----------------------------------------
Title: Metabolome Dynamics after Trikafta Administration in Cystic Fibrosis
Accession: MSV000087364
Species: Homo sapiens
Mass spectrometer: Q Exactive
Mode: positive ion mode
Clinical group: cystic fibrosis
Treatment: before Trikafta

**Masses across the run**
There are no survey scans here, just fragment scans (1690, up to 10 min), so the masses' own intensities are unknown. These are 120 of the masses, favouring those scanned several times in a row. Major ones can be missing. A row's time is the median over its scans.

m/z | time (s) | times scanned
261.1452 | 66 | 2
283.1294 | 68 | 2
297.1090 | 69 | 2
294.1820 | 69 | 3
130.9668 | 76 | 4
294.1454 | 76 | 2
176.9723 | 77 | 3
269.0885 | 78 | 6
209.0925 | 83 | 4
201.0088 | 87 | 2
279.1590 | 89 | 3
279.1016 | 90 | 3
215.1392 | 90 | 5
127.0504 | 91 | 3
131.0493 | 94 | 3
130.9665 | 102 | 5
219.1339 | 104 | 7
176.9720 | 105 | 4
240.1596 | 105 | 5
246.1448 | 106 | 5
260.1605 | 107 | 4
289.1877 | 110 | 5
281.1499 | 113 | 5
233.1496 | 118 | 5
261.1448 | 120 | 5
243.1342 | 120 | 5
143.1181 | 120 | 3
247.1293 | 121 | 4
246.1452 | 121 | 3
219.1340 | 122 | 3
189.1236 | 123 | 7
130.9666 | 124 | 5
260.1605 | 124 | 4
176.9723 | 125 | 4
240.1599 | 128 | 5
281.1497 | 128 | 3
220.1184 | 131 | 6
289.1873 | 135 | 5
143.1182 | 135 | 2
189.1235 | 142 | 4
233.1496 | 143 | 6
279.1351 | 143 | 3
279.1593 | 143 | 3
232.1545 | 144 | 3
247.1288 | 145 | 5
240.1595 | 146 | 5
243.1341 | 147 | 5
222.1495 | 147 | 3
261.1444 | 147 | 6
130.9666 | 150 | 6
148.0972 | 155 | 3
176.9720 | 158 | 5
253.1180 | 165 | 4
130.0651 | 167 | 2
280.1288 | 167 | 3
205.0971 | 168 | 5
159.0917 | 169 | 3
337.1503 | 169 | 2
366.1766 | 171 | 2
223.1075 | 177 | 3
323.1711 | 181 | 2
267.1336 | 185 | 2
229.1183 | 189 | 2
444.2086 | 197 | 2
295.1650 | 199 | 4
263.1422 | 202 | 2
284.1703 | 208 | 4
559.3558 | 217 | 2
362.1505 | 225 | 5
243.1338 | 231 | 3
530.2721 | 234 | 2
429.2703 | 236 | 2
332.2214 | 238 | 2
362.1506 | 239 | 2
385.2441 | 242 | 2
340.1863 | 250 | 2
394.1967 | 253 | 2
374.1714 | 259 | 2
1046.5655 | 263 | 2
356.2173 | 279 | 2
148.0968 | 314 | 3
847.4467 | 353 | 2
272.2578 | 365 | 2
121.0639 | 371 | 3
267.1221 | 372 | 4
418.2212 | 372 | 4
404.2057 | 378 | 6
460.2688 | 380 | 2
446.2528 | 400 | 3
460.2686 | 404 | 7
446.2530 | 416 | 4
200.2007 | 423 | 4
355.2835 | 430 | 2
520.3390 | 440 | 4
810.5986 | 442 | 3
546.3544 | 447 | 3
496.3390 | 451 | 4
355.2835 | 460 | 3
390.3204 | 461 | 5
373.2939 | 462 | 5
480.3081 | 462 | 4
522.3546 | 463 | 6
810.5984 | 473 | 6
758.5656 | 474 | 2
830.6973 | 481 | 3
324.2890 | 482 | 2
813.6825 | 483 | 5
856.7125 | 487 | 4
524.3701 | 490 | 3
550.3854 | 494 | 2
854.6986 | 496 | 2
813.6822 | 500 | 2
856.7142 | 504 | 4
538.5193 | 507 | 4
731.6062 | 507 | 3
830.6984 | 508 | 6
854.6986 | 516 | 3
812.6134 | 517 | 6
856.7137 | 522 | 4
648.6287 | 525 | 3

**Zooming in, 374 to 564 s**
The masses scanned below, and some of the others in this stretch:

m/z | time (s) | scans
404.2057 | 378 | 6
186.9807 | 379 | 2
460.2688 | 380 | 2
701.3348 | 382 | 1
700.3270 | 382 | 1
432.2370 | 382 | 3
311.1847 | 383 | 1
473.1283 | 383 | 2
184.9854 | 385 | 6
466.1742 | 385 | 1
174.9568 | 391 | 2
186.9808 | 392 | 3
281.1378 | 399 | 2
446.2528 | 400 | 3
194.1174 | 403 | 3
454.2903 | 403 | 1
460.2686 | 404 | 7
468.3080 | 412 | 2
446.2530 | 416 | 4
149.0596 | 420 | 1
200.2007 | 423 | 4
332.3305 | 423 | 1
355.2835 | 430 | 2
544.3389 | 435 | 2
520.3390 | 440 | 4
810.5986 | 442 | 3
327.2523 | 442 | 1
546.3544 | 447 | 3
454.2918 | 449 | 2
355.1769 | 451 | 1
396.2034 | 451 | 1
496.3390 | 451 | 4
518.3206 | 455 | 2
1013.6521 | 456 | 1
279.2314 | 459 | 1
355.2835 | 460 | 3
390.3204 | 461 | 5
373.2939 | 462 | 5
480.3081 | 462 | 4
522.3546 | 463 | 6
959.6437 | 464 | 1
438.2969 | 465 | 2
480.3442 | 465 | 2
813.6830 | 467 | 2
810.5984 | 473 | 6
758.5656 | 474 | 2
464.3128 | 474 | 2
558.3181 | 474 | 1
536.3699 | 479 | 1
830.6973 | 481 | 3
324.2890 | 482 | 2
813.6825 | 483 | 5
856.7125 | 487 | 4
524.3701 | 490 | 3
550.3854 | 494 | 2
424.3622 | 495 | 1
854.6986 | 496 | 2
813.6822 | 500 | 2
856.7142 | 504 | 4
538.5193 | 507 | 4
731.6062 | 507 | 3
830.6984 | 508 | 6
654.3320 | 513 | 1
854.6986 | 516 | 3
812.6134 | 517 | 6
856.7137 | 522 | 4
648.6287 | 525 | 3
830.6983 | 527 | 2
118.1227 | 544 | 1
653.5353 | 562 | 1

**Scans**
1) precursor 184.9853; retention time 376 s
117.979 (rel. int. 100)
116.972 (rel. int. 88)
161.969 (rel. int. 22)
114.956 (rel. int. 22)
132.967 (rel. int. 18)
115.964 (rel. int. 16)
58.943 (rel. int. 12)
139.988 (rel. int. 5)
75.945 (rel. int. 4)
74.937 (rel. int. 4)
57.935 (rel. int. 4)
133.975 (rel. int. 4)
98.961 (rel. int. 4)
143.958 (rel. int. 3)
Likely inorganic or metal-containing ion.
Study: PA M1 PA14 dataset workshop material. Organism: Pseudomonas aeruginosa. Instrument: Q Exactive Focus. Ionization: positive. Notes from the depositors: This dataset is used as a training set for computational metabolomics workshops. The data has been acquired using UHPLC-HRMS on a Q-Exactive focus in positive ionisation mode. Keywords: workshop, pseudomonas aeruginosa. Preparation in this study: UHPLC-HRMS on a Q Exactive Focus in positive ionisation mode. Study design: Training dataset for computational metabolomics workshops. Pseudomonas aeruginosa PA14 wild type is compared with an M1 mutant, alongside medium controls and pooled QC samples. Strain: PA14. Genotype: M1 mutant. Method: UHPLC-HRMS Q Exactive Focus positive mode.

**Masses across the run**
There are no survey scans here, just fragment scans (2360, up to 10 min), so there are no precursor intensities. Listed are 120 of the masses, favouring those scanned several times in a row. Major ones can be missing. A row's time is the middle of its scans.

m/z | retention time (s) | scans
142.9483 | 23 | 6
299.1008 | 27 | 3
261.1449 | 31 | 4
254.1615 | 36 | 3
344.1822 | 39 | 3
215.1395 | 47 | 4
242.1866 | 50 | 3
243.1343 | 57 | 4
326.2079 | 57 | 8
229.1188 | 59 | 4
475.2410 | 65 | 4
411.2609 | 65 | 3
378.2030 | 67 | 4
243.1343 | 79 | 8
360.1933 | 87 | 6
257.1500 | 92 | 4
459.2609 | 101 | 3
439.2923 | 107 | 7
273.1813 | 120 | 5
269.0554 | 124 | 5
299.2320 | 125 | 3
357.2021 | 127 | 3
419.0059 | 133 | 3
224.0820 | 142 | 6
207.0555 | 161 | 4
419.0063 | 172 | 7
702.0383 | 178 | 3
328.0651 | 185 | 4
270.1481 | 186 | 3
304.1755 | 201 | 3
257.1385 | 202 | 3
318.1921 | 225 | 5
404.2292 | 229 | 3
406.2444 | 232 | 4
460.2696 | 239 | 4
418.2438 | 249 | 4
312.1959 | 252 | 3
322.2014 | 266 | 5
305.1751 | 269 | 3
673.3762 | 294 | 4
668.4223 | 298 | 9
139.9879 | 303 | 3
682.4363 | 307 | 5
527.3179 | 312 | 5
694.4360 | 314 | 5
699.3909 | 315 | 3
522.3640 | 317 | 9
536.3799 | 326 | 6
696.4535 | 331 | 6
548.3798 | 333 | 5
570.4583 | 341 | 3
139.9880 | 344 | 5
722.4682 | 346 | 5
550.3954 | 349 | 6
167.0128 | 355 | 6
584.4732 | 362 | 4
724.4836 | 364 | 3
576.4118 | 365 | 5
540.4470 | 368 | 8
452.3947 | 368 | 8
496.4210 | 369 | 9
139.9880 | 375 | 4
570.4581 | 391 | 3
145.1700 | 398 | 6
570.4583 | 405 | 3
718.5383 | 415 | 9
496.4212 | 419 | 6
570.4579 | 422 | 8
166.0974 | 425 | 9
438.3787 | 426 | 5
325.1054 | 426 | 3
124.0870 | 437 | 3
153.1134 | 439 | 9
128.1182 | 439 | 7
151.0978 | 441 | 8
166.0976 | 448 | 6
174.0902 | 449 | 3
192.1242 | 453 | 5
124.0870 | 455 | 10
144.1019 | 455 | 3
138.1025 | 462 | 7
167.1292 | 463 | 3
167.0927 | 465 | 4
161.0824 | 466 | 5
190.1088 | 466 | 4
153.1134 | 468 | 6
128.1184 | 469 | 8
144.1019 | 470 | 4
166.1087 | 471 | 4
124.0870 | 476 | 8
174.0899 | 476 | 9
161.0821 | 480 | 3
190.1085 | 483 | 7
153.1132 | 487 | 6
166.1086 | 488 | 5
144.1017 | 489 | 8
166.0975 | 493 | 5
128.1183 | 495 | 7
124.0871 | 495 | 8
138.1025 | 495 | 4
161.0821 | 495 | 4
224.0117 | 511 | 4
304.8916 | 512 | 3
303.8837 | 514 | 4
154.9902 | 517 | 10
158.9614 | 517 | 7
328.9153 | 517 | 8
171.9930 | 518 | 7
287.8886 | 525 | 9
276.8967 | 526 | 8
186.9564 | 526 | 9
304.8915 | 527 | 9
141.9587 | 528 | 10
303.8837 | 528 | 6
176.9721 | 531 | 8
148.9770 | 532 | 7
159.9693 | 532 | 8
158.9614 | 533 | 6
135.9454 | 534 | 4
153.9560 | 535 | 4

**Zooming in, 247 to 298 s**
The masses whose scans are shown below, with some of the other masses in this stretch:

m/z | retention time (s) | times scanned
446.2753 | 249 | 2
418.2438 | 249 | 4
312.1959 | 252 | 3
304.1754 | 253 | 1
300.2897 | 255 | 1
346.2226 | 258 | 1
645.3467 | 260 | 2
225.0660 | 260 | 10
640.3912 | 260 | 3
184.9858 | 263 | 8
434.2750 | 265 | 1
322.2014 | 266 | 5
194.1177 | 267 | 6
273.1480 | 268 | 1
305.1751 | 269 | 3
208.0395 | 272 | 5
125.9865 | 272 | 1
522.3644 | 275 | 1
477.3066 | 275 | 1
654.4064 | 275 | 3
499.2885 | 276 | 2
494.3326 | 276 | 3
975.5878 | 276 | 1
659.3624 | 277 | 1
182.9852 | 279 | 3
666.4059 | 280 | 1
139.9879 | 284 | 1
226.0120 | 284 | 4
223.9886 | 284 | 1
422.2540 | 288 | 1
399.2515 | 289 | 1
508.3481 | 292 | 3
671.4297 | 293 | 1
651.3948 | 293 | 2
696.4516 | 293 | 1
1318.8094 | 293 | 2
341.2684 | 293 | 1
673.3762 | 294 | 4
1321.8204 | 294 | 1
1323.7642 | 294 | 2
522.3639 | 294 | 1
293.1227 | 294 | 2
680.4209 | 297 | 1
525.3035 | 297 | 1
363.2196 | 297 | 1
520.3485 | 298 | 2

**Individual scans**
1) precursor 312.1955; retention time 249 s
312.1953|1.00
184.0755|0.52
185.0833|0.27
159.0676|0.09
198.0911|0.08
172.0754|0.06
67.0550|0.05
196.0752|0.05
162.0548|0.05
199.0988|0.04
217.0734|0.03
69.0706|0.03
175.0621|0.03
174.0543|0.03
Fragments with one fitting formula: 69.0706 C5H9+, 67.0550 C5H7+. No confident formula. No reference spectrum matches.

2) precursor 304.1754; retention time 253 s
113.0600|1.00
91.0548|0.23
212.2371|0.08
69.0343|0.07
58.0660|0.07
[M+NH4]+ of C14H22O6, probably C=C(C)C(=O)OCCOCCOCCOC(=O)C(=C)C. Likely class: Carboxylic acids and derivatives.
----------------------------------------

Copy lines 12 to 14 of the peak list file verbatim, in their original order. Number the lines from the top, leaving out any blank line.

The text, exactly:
283.1294 | 68 | 2
297.1090 | 69 | 2
294.1820 | 69 | 3